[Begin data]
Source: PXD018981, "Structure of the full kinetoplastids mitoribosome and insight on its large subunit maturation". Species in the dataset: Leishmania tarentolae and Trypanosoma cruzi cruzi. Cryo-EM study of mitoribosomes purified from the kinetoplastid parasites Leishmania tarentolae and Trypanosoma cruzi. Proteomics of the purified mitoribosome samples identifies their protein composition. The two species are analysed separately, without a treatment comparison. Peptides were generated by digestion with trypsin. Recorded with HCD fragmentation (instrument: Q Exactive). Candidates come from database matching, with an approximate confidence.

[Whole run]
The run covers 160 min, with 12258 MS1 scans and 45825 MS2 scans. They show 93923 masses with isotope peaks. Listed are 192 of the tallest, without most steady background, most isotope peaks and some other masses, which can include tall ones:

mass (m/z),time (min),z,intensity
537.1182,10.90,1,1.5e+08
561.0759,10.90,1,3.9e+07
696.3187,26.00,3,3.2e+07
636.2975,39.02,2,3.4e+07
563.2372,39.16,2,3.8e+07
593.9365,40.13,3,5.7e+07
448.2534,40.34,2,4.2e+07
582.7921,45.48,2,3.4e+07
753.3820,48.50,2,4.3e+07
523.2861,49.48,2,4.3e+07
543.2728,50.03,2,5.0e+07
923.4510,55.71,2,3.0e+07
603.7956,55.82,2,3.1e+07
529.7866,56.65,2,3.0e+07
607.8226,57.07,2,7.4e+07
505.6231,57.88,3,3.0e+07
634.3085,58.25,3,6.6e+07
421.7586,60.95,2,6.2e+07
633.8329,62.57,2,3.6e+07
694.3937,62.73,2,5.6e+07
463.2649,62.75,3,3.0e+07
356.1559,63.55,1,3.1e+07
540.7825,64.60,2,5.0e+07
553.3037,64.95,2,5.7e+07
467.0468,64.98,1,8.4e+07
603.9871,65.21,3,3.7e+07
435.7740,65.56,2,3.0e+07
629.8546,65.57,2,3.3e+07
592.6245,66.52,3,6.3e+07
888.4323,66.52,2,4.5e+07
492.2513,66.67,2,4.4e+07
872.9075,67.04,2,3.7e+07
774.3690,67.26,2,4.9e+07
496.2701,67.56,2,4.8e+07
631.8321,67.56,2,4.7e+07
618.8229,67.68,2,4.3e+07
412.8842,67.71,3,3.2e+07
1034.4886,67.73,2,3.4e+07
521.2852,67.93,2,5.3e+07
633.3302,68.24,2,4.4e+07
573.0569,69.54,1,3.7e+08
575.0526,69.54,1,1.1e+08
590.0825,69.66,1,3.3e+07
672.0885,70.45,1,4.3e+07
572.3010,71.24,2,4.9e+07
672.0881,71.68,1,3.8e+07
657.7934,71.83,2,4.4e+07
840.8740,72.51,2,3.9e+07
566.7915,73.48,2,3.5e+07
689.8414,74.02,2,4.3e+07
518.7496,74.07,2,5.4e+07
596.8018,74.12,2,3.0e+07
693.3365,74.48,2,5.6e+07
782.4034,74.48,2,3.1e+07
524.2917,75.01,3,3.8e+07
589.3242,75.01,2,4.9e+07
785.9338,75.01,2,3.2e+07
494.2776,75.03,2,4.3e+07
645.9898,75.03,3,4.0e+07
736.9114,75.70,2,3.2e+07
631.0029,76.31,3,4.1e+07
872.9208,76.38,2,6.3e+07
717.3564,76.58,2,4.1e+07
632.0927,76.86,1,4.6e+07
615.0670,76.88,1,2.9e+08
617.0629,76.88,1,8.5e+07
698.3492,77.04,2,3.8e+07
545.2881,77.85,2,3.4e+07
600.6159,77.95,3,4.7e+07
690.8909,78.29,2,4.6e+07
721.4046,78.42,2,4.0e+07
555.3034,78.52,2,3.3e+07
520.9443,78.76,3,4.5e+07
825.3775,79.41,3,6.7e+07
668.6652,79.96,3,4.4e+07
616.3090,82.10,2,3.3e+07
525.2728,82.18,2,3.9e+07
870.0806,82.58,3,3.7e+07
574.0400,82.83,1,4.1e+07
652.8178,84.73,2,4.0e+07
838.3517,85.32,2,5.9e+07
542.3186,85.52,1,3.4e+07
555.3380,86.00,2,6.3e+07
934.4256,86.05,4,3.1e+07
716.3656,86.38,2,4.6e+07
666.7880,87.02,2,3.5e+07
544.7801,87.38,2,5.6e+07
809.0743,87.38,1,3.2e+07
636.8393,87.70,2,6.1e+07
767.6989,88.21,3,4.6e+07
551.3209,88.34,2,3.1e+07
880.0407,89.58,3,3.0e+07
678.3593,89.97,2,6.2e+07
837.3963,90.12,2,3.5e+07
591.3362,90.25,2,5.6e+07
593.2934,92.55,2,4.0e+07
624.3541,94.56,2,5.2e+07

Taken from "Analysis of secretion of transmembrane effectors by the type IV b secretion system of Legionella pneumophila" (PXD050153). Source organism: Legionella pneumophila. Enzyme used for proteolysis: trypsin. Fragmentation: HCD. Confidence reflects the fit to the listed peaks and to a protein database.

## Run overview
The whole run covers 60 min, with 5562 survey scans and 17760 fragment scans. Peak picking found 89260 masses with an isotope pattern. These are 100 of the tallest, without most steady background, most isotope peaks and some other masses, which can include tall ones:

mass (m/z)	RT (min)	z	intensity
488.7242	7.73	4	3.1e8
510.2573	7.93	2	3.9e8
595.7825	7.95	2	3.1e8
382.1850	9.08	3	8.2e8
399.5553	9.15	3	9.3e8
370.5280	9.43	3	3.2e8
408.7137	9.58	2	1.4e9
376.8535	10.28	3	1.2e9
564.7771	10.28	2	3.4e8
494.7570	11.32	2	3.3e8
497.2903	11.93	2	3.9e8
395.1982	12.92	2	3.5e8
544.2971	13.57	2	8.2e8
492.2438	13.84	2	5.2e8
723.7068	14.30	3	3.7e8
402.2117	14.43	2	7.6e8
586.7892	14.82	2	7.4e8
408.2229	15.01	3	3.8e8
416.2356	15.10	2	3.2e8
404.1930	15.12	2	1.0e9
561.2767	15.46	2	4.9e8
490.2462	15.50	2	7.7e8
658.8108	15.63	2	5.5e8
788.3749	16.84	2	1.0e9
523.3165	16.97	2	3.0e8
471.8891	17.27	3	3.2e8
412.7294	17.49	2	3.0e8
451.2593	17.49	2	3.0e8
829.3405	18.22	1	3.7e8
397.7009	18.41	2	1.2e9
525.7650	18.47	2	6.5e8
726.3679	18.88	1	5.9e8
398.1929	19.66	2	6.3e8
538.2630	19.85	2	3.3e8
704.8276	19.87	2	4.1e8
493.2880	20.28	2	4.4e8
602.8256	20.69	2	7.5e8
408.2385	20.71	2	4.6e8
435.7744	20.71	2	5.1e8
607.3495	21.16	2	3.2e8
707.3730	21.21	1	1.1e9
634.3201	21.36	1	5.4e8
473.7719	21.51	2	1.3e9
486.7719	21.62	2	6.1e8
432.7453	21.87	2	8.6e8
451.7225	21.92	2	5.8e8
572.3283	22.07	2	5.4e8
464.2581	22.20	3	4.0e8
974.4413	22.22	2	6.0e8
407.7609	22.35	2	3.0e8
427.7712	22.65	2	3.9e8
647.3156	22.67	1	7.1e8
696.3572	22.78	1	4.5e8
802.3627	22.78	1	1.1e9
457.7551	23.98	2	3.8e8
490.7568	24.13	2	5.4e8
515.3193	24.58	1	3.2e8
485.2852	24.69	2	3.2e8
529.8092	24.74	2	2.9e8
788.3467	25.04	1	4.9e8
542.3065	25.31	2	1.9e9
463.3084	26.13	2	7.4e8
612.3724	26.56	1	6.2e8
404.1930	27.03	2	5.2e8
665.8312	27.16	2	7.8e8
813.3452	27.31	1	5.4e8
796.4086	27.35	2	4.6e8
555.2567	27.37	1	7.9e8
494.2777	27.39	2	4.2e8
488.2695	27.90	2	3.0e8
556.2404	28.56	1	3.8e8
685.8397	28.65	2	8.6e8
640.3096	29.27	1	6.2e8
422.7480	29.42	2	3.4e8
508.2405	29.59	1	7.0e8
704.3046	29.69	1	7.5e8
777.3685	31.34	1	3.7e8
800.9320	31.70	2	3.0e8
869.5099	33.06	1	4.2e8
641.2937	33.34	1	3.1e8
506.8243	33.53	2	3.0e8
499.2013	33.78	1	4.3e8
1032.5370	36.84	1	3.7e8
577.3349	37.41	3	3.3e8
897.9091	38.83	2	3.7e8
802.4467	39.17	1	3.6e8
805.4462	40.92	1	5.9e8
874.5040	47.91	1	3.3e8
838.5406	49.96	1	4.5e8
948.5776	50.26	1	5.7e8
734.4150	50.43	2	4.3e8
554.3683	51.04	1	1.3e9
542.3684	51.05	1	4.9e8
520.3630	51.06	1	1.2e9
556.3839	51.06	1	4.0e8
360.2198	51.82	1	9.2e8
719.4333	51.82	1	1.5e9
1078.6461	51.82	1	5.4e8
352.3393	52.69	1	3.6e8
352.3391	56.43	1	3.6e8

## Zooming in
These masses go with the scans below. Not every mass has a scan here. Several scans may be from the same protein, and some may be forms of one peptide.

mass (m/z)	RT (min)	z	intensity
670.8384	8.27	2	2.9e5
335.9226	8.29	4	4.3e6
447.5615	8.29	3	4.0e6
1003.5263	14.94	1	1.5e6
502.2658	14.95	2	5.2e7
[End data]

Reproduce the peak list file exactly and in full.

Source: PXD018981, "Structure of the full kinetoplastids mitoribosome and insight on its large subunit maturation". Species in the dataset: Leishmania tarentolae and Trypanosoma cruzi cruzi. Cryo-EM study of mitoribosomes purified from the kinetoplastid parasites Leishmania tarentolae and Trypanosoma cruzi. Proteomics of the purified mitoribosome samples identifies their protein composition. The two species are analysed separately, without a treatment comparison. Peptides were generated by digestion with trypsin. Recorded with HCD fragmentation (instrument: Q Exactive). Candidates come from database matching, with an approximate confidence.

[Whole run]
The run covers 160 min, with 12258 MS1 scans and 45825 MS2 scans. They show 93923 masses with isotope peaks. Listed are 192 of the tallest, without most steady background, most isotope peaks and some other masses, which can include tall ones:

mass (m/z),time (min),z,intensity
537.1182,10.90,1,1.5e+08
561.0759,10.90,1,3.9e+07
696.3187,26.00,3,3.2e+07
636.2975,39.02,2,3.4e+07
563.2372,39.16,2,3.8e+07
593.9365,40.13,3,5.7e+07
448.2534,40.34,2,4.2e+07
582.7921,45.48,2,3.4e+07
753.3820,48.50,2,4.3e+07
523.2861,49.48,2,4.3e+07
543.2728,50.03,2,5.0e+07
923.4510,55.71,2,3.0e+07
603.7956,55.82,2,3.1e+07
529.7866,56.65,2,3.0e+07
607.8226,57.07,2,7.4e+07
505.6231,57.88,3,3.0e+07
634.3085,58.25,3,6.6e+07
421.7586,60.95,2,6.2e+07
633.8329,62.57,2,3.6e+07
694.3937,62.73,2,5.6e+07
463.2649,62.75,3,3.0e+07
356.1559,63.55,1,3.1e+07
540.7825,64.60,2,5.0e+07
553.3037,64.95,2,5.7e+07
467.0468,64.98,1,8.4e+07
603.9871,65.21,3,3.7e+07
435.7740,65.56,2,3.0e+07
629.8546,65.57,2,3.3e+07
592.6245,66.52,3,6.3e+07
888.4323,66.52,2,4.5e+07
492.2513,66.67,2,4.4e+07
872.9075,67.04,2,3.7e+07
774.3690,67.26,2,4.9e+07
496.2701,67.56,2,4.8e+07
631.8321,67.56,2,4.7e+07
618.8229,67.68,2,4.3e+07
412.8842,67.71,3,3.2e+07
1034.4886,67.73,2,3.4e+07
521.2852,67.93,2,5.3e+07
633.3302,68.24,2,4.4e+07
573.0569,69.54,1,3.7e+08
575.0526,69.54,1,1.1e+08
590.0825,69.66,1,3.3e+07
672.0885,70.45,1,4.3e+07
572.3010,71.24,2,4.9e+07
672.0881,71.68,1,3.8e+07
657.7934,71.83,2,4.4e+07
840.8740,72.51,2,3.9e+07
566.7915,73.48,2,3.5e+07
689.8414,74.02,2,4.3e+07
518.7496,74.07,2,5.4e+07
596.8018,74.12,2,3.0e+07
693.3365,74.48,2,5.6e+07
782.4034,74.48,2,3.1e+07
524.2917,75.01,3,3.8e+07
589.3242,75.01,2,4.9e+07
785.9338,75.01,2,3.2e+07
494.2776,75.03,2,4.3e+07
645.9898,75.03,3,4.0e+07
736.9114,75.70,2,3.2e+07
631.0029,76.31,3,4.1e+07
872.9208,76.38,2,6.3e+07
717.3564,76.58,2,4.1e+07
632.0927,76.86,1,4.6e+07
615.0670,76.88,1,2.9e+08
617.0629,76.88,1,8.5e+07
698.3492,77.04,2,3.8e+07
545.2881,77.85,2,3.4e+07
600.6159,77.95,3,4.7e+07
690.8909,78.29,2,4.6e+07
721.4046,78.42,2,4.0e+07
555.3034,78.52,2,3.3e+07
520.9443,78.76,3,4.5e+07
825.3775,79.41,3,6.7e+07
668.6652,79.96,3,4.4e+07
616.3090,82.10,2,3.3e+07
525.2728,82.18,2,3.9e+07
870.0806,82.58,3,3.7e+07
574.0400,82.83,1,4.1e+07
652.8178,84.73,2,4.0e+07
838.3517,85.32,2,5.9e+07
542.3186,85.52,1,3.4e+07
555.3380,86.00,2,6.3e+07
934.4256,86.05,4,3.1e+07
716.3656,86.38,2,4.6e+07
666.7880,87.02,2,3.5e+07
544.7801,87.38,2,5.6e+07
809.0743,87.38,1,3.2e+07
636.8393,87.70,2,6.1e+07
767.6989,88.21,3,4.6e+07
551.3209,88.34,2,3.1e+07
880.0407,89.58,3,3.0e+07
678.3593,89.97,2,6.2e+07
837.3963,90.12,2,3.5e+07
591.3362,90.25,2,5.6e+07
593.2934,92.55,2,4.0e+07
624.3541,94.56,2,5.2e+07

Taken from "Analysis of secretion of transmembrane effectors by the type IV b secretion system of Legionella pneumophila" (PXD050153). Source organism: Legionella pneumophila. Enzyme used for proteolysis: trypsin. Fragmentation: HCD. Confidence reflects the fit to the listed peaks and to a protein database.

## Run overview
The whole run covers 60 min, with 5562 survey scans and 17760 fragment scans. Peak picking found 89260 masses with an isotope pattern. These are 100 of the tallest, without most steady background, most isotope peaks and some other masses, which can include tall ones:

mass (m/z)	RT (min)	z	intensity
488.7242	7.73	4	3.1e8
510.2573	7.93	2	3.9e8
595.7825	7.95	2	3.1e8
382.1850	9.08	3	8.2e8
399.5553	9.15	3	9.3e8
370.5280	9.43	3	3.2e8
408.7137	9.58	2	1.4e9
376.8535	10.28	3	1.2e9
564.7771	10.28	2	3.4e8
494.7570	11.32	2	3.3e8
497.2903	11.93	2	3.9e8
395.1982	12.92	2	3.5e8
544.2971	13.57	2	8.2e8
492.2438	13.84	2	5.2e8
723.7068	14.30	3	3.7e8
402.2117	14.43	2	7.6e8
586.7892	14.82	2	7.4e8
408.2229	15.01	3	3.8e8
416.2356	15.10	2	3.2e8
404.1930	15.12	2	1.0e9
561.2767	15.46	2	4.9e8
490.2462	15.50	2	7.7e8
658.8108	15.63	2	5.5e8
788.3749	16.84	2	1.0e9
523.3165	16.97	2	3.0e8
471.8891	17.27	3	3.2e8
412.7294	17.49	2	3.0e8
451.2593	17.49	2	3.0e8
829.3405	18.22	1	3.7e8
397.7009	18.41	2	1.2e9
525.7650	18.47	2	6.5e8
726.3679	18.88	1	5.9e8
398.1929	19.66	2	6.3e8
538.2630	19.85	2	3.3e8
704.8276	19.87	2	4.1e8
493.2880	20.28	2	4.4e8
602.8256	20.69	2	7.5e8
408.2385	20.71	2	4.6e8
435.7744	20.71	2	5.1e8
607.3495	21.16	2	3.2e8
707.3730	21.21	1	1.1e9
634.3201	21.36	1	5.4e8
473.7719	21.51	2	1.3e9
486.7719	21.62	2	6.1e8
432.7453	21.87	2	8.6e8
451.7225	21.92	2	5.8e8
572.3283	22.07	2	5.4e8
464.2581	22.20	3	4.0e8
974.4413	22.22	2	6.0e8
407.7609	22.35	2	3.0e8
427.7712	22.65	2	3.9e8
647.3156	22.67	1	7.1e8
696.3572	22.78	1	4.5e8
802.3627	22.78	1	1.1e9
457.7551	23.98	2	3.8e8
490.7568	24.13	2	5.4e8
515.3193	24.58	1	3.2e8
485.2852	24.69	2	3.2e8
529.8092	24.74	2	2.9e8
788.3467	25.04	1	4.9e8
542.3065	25.31	2	1.9e9
463.3084	26.13	2	7.4e8
612.3724	26.56	1	6.2e8
404.1930	27.03	2	5.2e8
665.8312	27.16	2	7.8e8
813.3452	27.31	1	5.4e8
796.4086	27.35	2	4.6e8
555.2567	27.37	1	7.9e8
494.2777	27.39	2	4.2e8
488.2695	27.90	2	3.0e8
556.2404	28.56	1	3.8e8
685.8397	28.65	2	8.6e8
640.3096	29.27	1	6.2e8
422.7480	29.42	2	3.4e8
508.2405	29.59	1	7.0e8
704.3046	29.69	1	7.5e8
777.3685	31.34	1	3.7e8
800.9320	31.70	2	3.0e8
869.5099	33.06	1	4.2e8
641.2937	33.34	1	3.1e8
506.8243	33.53	2	3.0e8
499.2013	33.78	1	4.3e8
1032.5370	36.84	1	3.7e8
577.3349	37.41	3	3.3e8
897.9091	38.83	2	3.7e8
802.4467	39.17	1	3.6e8
805.4462	40.92	1	5.9e8
874.5040	47.91	1	3.3e8
838.5406	49.96	1	4.5e8
948.5776	50.26	1	5.7e8
734.4150	50.43	2	4.3e8
554.3683	51.04	1	1.3e9
542.3684	51.05	1	4.9e8
520.3630	51.06	1	1.2e9
556.3839	51.06	1	4.0e8
360.2198	51.82	1	9.2e8
719.4333	51.82	1	1.5e9
1078.6461	51.82	1	5.4e8
352.3393	52.69	1	3.6e8
352.3391	56.43	1	3.6e8

## Zooming in
These masses go with the scans below. Not every mass has a scan here. Several scans may be from the same protein, and some may be forms of one peptide.

mass (m/z)	RT (min)	z	intensity
670.8384	8.27	2	2.9e5
335.9226	8.29	4	4.3e6
447.5615	8.29	3	4.0e6
1003.5263	14.94	1	1.5e6
502.2658	14.95	2	5.2e7